• “Run ATM on input <M,w>”

    • “Run <ATM> on input <M,w>”

    • “Run MATM, a TM that recognizes language ATM, on input M,w”

    • “Run MATM, a TM that recognizes language ATM, on input <M,w>”


Study suggestions
Study suggestions

  • Review lecture slides

    • T/F, multiple choice, drawing taken mostly from lecture

  • Review homework

    • Proofs taken from homework

    • Some T/F, multiple choice questions incorporate proof concepts from homework

  • Practice exam

  • Book is there if you need more clarification of a topic

    • Poring over every detail of Chapters 1-5,7 in their entirety likely to be a very unproductive use of time


Final exam whole course review

Review

Final ExamWhole-Course REview


True a or false b
True (a) or False (b)?

  • Language A = {w | “0101” is a substring of w}. It is possible to build a TM that recognizes (but does not decide) A.


True a or false b1
True (a) or False (b)?

  • Language A = {w | the first character of w is ‘1’ and the last character is ‘0’}. It is possible to build a TM that recognizes (but does not decide) A.


What did we do in this class
What did we do in this class?

Weak = limited uses

Powerful = versatile

Venn Diagram

  • We examined a series of abstracted models of computation machines

    • Started with the most limited

    • Moved towards the most versatile

  • Along the way,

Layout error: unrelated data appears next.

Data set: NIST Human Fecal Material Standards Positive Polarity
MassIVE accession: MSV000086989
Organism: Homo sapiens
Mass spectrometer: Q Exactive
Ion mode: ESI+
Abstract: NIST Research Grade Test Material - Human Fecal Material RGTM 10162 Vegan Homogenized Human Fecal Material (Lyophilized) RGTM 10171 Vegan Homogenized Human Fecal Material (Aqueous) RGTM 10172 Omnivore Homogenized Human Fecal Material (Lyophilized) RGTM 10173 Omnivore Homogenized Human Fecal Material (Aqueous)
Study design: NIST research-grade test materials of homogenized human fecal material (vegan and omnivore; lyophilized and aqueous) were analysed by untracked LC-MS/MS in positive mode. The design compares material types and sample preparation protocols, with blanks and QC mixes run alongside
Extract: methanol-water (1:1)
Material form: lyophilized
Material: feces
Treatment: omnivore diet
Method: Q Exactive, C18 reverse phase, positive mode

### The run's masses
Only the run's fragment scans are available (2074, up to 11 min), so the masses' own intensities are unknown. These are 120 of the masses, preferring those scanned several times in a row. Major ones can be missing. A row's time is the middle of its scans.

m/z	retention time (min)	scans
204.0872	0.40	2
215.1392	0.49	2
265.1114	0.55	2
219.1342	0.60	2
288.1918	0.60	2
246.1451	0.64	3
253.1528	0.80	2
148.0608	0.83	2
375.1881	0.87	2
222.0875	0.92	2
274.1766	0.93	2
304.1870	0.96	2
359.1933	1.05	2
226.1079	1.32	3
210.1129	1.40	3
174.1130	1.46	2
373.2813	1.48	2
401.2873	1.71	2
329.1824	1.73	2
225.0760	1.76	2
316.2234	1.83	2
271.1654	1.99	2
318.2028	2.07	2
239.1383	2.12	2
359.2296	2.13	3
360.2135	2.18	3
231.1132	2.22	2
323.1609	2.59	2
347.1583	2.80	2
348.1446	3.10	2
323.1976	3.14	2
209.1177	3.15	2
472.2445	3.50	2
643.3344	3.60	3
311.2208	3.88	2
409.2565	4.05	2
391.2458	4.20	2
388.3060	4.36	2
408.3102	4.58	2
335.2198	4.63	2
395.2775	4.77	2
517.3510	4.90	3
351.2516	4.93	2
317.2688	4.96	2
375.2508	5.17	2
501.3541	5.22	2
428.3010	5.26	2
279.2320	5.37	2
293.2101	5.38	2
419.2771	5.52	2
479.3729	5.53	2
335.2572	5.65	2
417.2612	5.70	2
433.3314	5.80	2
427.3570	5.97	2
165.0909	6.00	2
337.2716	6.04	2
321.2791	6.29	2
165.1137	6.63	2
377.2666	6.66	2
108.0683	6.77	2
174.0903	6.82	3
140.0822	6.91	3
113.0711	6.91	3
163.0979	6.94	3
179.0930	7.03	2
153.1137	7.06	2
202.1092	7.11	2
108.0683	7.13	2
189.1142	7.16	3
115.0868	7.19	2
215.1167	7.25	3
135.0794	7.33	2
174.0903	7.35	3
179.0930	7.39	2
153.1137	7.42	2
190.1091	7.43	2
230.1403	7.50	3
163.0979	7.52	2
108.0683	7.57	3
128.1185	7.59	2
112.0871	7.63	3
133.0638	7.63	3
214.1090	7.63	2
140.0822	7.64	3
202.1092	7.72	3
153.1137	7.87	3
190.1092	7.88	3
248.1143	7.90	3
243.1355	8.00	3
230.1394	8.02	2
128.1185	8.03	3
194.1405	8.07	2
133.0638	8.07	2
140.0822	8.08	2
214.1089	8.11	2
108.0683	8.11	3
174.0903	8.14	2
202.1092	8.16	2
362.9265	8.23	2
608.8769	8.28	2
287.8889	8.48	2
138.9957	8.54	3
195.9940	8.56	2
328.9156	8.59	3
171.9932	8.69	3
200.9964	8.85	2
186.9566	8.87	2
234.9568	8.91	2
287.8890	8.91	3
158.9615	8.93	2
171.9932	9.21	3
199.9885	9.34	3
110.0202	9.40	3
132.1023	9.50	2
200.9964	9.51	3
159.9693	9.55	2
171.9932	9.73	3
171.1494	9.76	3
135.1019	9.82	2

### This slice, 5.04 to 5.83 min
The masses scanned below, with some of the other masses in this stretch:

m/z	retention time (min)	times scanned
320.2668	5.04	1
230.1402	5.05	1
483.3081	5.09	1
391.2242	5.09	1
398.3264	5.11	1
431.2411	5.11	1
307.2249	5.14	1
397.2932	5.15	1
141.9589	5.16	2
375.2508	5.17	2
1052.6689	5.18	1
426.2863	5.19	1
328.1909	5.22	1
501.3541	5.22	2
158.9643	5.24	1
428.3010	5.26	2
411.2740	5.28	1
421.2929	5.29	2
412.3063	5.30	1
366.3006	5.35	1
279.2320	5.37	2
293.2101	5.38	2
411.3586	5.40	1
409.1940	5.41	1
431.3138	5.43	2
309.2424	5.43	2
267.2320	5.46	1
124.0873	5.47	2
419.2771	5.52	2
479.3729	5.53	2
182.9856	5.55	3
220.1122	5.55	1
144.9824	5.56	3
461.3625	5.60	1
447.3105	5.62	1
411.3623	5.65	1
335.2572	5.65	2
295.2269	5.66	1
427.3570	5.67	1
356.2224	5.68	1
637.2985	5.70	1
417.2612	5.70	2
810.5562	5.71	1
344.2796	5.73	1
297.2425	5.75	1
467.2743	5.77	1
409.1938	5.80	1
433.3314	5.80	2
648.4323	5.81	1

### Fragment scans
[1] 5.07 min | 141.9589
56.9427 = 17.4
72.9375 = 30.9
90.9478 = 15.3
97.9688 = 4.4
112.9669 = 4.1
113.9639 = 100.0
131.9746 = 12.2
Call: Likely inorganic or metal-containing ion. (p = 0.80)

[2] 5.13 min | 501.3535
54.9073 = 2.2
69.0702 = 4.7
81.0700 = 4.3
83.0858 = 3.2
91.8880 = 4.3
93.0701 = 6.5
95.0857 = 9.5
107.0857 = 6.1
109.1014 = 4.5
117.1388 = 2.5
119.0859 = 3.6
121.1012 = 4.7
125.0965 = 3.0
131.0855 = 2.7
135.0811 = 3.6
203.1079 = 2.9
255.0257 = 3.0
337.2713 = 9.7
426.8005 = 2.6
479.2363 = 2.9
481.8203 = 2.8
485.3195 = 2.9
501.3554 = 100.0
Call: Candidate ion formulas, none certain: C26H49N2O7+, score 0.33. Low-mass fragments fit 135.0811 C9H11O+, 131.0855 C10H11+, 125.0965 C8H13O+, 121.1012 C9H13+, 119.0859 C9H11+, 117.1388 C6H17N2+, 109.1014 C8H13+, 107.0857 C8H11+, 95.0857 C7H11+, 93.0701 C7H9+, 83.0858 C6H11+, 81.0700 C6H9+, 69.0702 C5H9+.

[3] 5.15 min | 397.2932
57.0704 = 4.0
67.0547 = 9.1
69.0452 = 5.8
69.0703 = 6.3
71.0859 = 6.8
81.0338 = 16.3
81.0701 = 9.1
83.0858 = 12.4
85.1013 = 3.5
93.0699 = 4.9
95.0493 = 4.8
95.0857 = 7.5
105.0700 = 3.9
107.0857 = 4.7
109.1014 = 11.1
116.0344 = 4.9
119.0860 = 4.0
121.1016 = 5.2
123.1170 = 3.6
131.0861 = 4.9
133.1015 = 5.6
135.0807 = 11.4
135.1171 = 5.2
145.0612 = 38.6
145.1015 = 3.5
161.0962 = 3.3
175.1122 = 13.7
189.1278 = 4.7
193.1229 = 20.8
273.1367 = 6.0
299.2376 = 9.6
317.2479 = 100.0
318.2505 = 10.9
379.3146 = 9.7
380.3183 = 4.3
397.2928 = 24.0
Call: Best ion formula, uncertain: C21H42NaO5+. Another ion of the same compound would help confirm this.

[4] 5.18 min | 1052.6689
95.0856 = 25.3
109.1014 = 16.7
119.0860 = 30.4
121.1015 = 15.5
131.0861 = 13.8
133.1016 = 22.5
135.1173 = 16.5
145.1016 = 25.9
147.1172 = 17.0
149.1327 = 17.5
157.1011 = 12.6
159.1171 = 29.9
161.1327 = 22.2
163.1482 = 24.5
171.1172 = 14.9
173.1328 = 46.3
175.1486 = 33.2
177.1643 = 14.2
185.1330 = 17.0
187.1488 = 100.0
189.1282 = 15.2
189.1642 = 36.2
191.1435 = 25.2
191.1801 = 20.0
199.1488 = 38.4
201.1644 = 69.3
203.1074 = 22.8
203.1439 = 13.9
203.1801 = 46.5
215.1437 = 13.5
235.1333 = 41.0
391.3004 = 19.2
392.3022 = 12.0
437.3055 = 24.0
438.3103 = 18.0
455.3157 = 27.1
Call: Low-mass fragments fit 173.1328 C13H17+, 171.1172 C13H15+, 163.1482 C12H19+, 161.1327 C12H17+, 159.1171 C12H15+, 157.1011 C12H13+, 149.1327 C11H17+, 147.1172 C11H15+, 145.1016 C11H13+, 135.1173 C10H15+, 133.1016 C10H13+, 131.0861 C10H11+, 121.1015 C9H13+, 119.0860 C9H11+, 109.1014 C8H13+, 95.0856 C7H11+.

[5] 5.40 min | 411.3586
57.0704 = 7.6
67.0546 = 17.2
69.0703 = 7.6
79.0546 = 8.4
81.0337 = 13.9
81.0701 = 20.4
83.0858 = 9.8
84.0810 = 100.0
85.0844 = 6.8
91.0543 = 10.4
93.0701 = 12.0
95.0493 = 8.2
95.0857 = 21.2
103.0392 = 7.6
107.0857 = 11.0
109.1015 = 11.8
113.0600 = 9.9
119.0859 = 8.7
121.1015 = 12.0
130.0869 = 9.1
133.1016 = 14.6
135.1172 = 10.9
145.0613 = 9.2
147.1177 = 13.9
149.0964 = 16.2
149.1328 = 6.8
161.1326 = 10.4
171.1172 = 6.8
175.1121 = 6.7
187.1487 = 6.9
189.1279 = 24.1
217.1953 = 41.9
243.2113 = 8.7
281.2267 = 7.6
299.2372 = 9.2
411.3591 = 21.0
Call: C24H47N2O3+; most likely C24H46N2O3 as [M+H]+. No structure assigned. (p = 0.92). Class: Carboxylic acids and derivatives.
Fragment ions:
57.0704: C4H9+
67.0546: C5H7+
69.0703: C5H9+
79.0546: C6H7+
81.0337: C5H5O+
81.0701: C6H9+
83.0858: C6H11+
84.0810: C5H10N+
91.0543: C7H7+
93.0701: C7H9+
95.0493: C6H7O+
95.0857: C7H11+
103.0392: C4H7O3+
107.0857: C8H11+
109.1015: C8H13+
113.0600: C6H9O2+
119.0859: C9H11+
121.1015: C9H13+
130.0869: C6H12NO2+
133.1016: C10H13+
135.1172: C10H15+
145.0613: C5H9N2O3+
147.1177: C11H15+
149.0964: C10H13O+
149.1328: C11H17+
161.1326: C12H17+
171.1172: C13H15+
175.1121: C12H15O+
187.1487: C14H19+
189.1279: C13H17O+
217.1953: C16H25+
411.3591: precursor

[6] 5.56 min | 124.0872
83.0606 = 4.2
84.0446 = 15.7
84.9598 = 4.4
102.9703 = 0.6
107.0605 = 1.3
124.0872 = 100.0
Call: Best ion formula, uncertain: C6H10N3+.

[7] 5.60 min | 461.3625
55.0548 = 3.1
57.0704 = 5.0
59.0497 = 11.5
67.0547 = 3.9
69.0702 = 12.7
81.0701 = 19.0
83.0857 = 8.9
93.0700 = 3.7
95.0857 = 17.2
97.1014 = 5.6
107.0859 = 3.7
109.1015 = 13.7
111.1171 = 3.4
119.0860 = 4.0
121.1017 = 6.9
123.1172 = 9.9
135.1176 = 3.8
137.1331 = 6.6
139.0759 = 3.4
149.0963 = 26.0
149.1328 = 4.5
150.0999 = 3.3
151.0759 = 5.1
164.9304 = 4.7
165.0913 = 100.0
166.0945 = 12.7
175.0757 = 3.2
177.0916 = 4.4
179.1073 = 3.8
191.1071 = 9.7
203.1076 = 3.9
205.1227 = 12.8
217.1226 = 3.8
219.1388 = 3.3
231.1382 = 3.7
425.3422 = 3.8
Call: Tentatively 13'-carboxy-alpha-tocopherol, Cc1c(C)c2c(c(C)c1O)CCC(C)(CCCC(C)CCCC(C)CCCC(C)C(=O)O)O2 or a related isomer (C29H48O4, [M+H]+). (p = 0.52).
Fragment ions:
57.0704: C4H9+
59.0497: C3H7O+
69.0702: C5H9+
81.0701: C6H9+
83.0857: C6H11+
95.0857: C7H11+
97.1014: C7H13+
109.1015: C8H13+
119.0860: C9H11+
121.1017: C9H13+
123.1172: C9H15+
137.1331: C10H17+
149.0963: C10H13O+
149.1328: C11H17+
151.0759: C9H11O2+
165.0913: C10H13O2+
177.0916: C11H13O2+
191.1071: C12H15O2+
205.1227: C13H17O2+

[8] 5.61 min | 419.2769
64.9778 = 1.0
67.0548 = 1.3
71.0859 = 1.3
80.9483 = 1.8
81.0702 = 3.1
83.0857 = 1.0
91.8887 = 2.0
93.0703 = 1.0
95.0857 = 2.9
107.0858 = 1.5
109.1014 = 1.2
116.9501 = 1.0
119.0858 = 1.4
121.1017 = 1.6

• Learned how to use each model as a handy tool in your programming life (e.g. RegExp)

    • Became intimate with the contours of each model’s limitations and powers

    • Proved things about the limitations, about the powers, and about the relationships between models

DFA TM



Which is the best description of the language recognized by the dfa m 2 a b
Which is the best description of the language recognized by the DFA M2? (Σ = {a,b})

  • Starts with b and ends with b

  • Starts with a and ends with b

  • b‘s followed by a’s

M2:


Tracing in an nfa
Tracing in an NFA the DFA M

“100”

  • What are the two sequences of states on the input “100”?

  • (q0,q0,q1,q2[accept]), (q0,q1,q2[accept])

  • (q0,q0,q1,q2[accept]), (q0,q1,q2[reject])

  • (q0,q0,q1,q2[reject]), (q0,q1,q2[reject])


Thm the class of regular languages is closed under the union operation
Thm the DFA M. The class of regular languages is closed under the union operation.

Our working example:

A generalized proof form:

  • Given two regular languages L1, L2, with DFAs M1, M2

    • M1 = (Q1,Σ,δ1,q01,F1)

    • M2 = (Q2,Σ,δ2, q02,F2)

  • We want to construct a DFA M = (Q,Σ,δ, q0,F), s.t.:

    • Q = Q1 x Q2

    • δ =

    • q0 =

    • F =

  • M recognizes L1 U L2

  • A DFA recognizes L1 U L2, then L1 U L2 must be regular

WHERE DO M1, M2 COME FROM? WHY CAN WE ASSUME THEY EXIST?

Finish this DFA


Thm the class of regular languages is closed under the union operation1
Thm the DFA M. The class of regular languages is closed under the union operation.

Our working example:

A generalized proof form:

  • Given two regular languages L1, L2, with DFAs M1, M2

    • M1 = (Q1,Σ,δ1,q01,F1)

    • M2 = (Q2,Σ,δ2, q02,F2)

  • We want to construct a DFA M = (Q,Σ,δ, q0,F), s.t.:

    • Q = Q1 x Q2

    • δ =

    • q0 =

    • F =

  • M recognizes L1 U L2

  • A DFA recognizes L1 U L2, then L1 U L2 must be regular

Finish this DFA

Finish this DFA